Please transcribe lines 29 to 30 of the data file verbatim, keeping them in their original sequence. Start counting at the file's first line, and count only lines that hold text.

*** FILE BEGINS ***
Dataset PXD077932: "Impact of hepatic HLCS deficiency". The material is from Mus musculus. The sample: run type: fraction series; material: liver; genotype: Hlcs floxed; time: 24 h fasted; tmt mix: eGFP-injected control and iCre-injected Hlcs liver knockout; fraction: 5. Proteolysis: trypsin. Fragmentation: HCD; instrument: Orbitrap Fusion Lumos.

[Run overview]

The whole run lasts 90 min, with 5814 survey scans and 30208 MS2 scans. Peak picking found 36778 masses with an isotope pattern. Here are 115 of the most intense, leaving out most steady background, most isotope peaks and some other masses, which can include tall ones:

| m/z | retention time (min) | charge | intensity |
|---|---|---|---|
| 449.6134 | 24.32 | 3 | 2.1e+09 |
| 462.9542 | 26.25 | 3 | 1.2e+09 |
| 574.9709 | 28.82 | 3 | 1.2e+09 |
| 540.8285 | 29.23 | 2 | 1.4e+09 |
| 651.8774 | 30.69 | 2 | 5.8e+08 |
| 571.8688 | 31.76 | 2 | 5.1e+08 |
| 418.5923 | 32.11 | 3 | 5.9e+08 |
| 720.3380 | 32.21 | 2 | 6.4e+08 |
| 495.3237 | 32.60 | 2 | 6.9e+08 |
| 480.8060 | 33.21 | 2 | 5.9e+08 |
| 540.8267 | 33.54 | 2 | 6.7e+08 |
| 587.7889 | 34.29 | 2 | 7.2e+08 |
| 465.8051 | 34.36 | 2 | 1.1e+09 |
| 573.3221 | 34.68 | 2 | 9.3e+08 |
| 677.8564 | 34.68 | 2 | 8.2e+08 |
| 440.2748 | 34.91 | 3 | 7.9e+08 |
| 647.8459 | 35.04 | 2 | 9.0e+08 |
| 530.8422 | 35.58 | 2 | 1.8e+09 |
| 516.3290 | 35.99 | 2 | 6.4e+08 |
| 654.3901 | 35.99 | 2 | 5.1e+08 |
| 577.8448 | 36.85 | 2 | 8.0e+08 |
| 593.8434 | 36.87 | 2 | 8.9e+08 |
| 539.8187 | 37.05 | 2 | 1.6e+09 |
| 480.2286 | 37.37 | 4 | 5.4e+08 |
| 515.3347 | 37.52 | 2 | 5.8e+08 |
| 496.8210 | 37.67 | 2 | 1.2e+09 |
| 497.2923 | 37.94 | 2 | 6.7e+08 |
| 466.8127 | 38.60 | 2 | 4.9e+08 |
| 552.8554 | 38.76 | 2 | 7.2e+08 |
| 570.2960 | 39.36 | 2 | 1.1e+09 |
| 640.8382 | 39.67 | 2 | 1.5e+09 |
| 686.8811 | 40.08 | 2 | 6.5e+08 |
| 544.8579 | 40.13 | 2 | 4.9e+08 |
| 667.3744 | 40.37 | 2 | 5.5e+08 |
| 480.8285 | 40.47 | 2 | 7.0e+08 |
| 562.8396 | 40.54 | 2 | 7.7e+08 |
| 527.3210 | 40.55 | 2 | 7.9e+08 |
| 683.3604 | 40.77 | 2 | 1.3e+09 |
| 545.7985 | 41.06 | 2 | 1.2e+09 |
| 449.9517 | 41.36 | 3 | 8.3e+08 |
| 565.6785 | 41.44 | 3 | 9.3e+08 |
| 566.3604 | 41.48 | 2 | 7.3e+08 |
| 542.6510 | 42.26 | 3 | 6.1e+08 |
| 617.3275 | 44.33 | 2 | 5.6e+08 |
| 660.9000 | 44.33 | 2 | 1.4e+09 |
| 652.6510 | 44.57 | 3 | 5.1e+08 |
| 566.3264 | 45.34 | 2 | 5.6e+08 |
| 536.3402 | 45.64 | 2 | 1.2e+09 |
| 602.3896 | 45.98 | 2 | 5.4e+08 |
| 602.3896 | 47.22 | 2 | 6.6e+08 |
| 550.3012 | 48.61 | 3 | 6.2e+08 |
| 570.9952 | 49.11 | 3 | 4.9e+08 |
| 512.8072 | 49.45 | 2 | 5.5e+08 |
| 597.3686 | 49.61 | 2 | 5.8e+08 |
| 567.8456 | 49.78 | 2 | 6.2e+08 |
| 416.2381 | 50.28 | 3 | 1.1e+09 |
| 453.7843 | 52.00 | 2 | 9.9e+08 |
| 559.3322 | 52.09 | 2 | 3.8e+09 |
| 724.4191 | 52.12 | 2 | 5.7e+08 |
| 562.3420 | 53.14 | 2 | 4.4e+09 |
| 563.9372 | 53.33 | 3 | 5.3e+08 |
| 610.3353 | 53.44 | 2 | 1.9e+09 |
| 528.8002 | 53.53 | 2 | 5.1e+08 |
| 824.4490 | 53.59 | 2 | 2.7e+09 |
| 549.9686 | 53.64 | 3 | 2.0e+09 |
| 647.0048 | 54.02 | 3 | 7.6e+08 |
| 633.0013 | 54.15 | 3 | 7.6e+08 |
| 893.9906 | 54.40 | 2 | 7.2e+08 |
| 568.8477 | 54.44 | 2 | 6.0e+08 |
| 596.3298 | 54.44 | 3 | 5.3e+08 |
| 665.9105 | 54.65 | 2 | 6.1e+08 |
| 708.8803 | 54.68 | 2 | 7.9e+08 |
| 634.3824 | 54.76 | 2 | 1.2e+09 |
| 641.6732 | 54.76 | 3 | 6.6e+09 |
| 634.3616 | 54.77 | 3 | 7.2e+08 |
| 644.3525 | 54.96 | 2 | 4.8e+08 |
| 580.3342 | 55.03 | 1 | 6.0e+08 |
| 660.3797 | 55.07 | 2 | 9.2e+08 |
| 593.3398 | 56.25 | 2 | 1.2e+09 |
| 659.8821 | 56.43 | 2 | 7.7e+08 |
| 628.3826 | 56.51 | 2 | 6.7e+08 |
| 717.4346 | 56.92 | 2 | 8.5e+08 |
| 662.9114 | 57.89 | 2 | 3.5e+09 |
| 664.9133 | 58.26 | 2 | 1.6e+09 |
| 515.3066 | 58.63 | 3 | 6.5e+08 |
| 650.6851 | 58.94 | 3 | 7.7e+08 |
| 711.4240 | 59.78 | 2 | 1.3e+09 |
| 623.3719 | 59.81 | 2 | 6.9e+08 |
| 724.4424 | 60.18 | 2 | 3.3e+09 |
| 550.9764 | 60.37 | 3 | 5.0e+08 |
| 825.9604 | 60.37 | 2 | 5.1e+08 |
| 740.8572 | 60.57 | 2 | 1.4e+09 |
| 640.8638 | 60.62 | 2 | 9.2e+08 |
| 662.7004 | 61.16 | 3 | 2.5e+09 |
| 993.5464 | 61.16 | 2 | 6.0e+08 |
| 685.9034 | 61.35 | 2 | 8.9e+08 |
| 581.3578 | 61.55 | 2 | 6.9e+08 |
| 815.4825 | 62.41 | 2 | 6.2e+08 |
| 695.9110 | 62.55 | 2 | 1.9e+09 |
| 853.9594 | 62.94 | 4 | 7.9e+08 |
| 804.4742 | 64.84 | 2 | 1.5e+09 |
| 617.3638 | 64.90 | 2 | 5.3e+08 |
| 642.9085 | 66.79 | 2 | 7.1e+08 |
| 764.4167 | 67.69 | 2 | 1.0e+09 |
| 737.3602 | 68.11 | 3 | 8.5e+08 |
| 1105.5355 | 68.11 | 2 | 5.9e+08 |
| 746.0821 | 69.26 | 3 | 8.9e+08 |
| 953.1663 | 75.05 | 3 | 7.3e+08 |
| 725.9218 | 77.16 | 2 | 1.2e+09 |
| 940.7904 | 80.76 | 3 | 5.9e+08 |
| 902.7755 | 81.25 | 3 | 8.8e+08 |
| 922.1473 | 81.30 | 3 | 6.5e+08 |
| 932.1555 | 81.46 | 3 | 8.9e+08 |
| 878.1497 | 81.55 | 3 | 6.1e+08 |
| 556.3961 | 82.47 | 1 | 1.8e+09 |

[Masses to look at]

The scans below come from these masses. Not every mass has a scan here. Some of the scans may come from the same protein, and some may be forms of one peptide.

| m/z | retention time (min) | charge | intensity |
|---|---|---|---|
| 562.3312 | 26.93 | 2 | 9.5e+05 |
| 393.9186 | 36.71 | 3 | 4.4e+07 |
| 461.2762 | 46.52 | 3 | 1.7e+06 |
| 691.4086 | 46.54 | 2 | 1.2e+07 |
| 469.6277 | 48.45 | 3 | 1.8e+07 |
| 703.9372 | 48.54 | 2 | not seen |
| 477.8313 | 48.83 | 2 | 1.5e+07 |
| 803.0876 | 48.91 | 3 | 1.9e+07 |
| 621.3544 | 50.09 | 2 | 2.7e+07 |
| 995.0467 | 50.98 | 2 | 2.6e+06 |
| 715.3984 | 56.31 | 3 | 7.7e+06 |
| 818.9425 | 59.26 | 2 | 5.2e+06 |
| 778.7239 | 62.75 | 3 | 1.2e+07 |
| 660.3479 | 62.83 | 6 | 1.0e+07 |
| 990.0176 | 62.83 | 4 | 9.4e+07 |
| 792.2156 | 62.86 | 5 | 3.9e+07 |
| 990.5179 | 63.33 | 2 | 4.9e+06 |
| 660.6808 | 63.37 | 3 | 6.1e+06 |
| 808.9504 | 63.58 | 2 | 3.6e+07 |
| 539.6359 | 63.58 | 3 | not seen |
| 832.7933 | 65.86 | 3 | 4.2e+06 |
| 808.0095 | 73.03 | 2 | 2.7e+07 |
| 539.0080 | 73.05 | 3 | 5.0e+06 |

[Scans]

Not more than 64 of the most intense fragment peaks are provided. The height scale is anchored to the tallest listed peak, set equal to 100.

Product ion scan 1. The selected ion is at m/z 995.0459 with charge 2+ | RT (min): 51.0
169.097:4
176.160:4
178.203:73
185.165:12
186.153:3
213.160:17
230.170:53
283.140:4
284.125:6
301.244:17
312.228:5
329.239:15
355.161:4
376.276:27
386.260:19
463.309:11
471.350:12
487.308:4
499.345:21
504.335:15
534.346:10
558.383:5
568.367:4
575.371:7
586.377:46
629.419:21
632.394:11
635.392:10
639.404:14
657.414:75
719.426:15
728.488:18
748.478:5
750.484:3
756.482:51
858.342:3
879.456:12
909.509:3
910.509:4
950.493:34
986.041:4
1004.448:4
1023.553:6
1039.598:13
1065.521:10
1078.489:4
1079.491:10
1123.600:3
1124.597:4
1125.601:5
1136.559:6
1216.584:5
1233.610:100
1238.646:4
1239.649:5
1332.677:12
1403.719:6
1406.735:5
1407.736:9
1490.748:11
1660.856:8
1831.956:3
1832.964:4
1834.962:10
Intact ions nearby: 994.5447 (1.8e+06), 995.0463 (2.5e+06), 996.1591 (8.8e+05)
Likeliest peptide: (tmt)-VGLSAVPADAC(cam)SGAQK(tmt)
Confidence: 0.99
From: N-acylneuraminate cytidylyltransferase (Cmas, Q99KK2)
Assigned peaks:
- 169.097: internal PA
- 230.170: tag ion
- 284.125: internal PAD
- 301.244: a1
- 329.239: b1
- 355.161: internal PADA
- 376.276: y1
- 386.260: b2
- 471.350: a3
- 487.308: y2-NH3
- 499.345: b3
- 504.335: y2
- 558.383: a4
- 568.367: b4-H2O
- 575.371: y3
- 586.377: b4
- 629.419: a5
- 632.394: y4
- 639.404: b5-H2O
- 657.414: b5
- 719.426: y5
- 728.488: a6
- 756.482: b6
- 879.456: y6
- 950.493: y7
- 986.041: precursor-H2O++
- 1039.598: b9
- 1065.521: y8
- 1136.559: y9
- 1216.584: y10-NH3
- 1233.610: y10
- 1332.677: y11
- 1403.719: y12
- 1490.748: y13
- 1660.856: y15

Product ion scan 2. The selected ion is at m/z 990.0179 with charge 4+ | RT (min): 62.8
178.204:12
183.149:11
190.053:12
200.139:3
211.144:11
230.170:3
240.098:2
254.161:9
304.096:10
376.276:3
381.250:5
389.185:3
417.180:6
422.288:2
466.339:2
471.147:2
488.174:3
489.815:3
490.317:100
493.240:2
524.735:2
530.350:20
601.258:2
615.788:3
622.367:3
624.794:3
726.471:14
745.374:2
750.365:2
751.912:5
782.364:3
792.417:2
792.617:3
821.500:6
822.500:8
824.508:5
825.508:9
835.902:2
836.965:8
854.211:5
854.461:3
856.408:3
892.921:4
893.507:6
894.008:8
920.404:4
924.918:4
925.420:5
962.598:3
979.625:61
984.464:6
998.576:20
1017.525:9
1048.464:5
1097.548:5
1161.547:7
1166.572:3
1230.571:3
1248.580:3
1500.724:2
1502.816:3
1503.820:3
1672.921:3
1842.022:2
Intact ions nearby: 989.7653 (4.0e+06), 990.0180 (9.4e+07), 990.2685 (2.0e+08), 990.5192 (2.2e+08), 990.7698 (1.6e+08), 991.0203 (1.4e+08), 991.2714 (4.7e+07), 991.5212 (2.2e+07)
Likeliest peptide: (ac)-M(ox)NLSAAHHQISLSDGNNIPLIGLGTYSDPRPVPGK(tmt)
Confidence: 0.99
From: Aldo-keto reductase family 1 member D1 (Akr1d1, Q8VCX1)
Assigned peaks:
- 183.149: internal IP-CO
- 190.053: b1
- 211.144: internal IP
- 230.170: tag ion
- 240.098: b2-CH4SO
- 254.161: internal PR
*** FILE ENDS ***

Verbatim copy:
| 480.2286 | 37.37 | 4 | 5.4e+08 |
| 515.3347 | 37.52 | 2 | 5.8e+08 |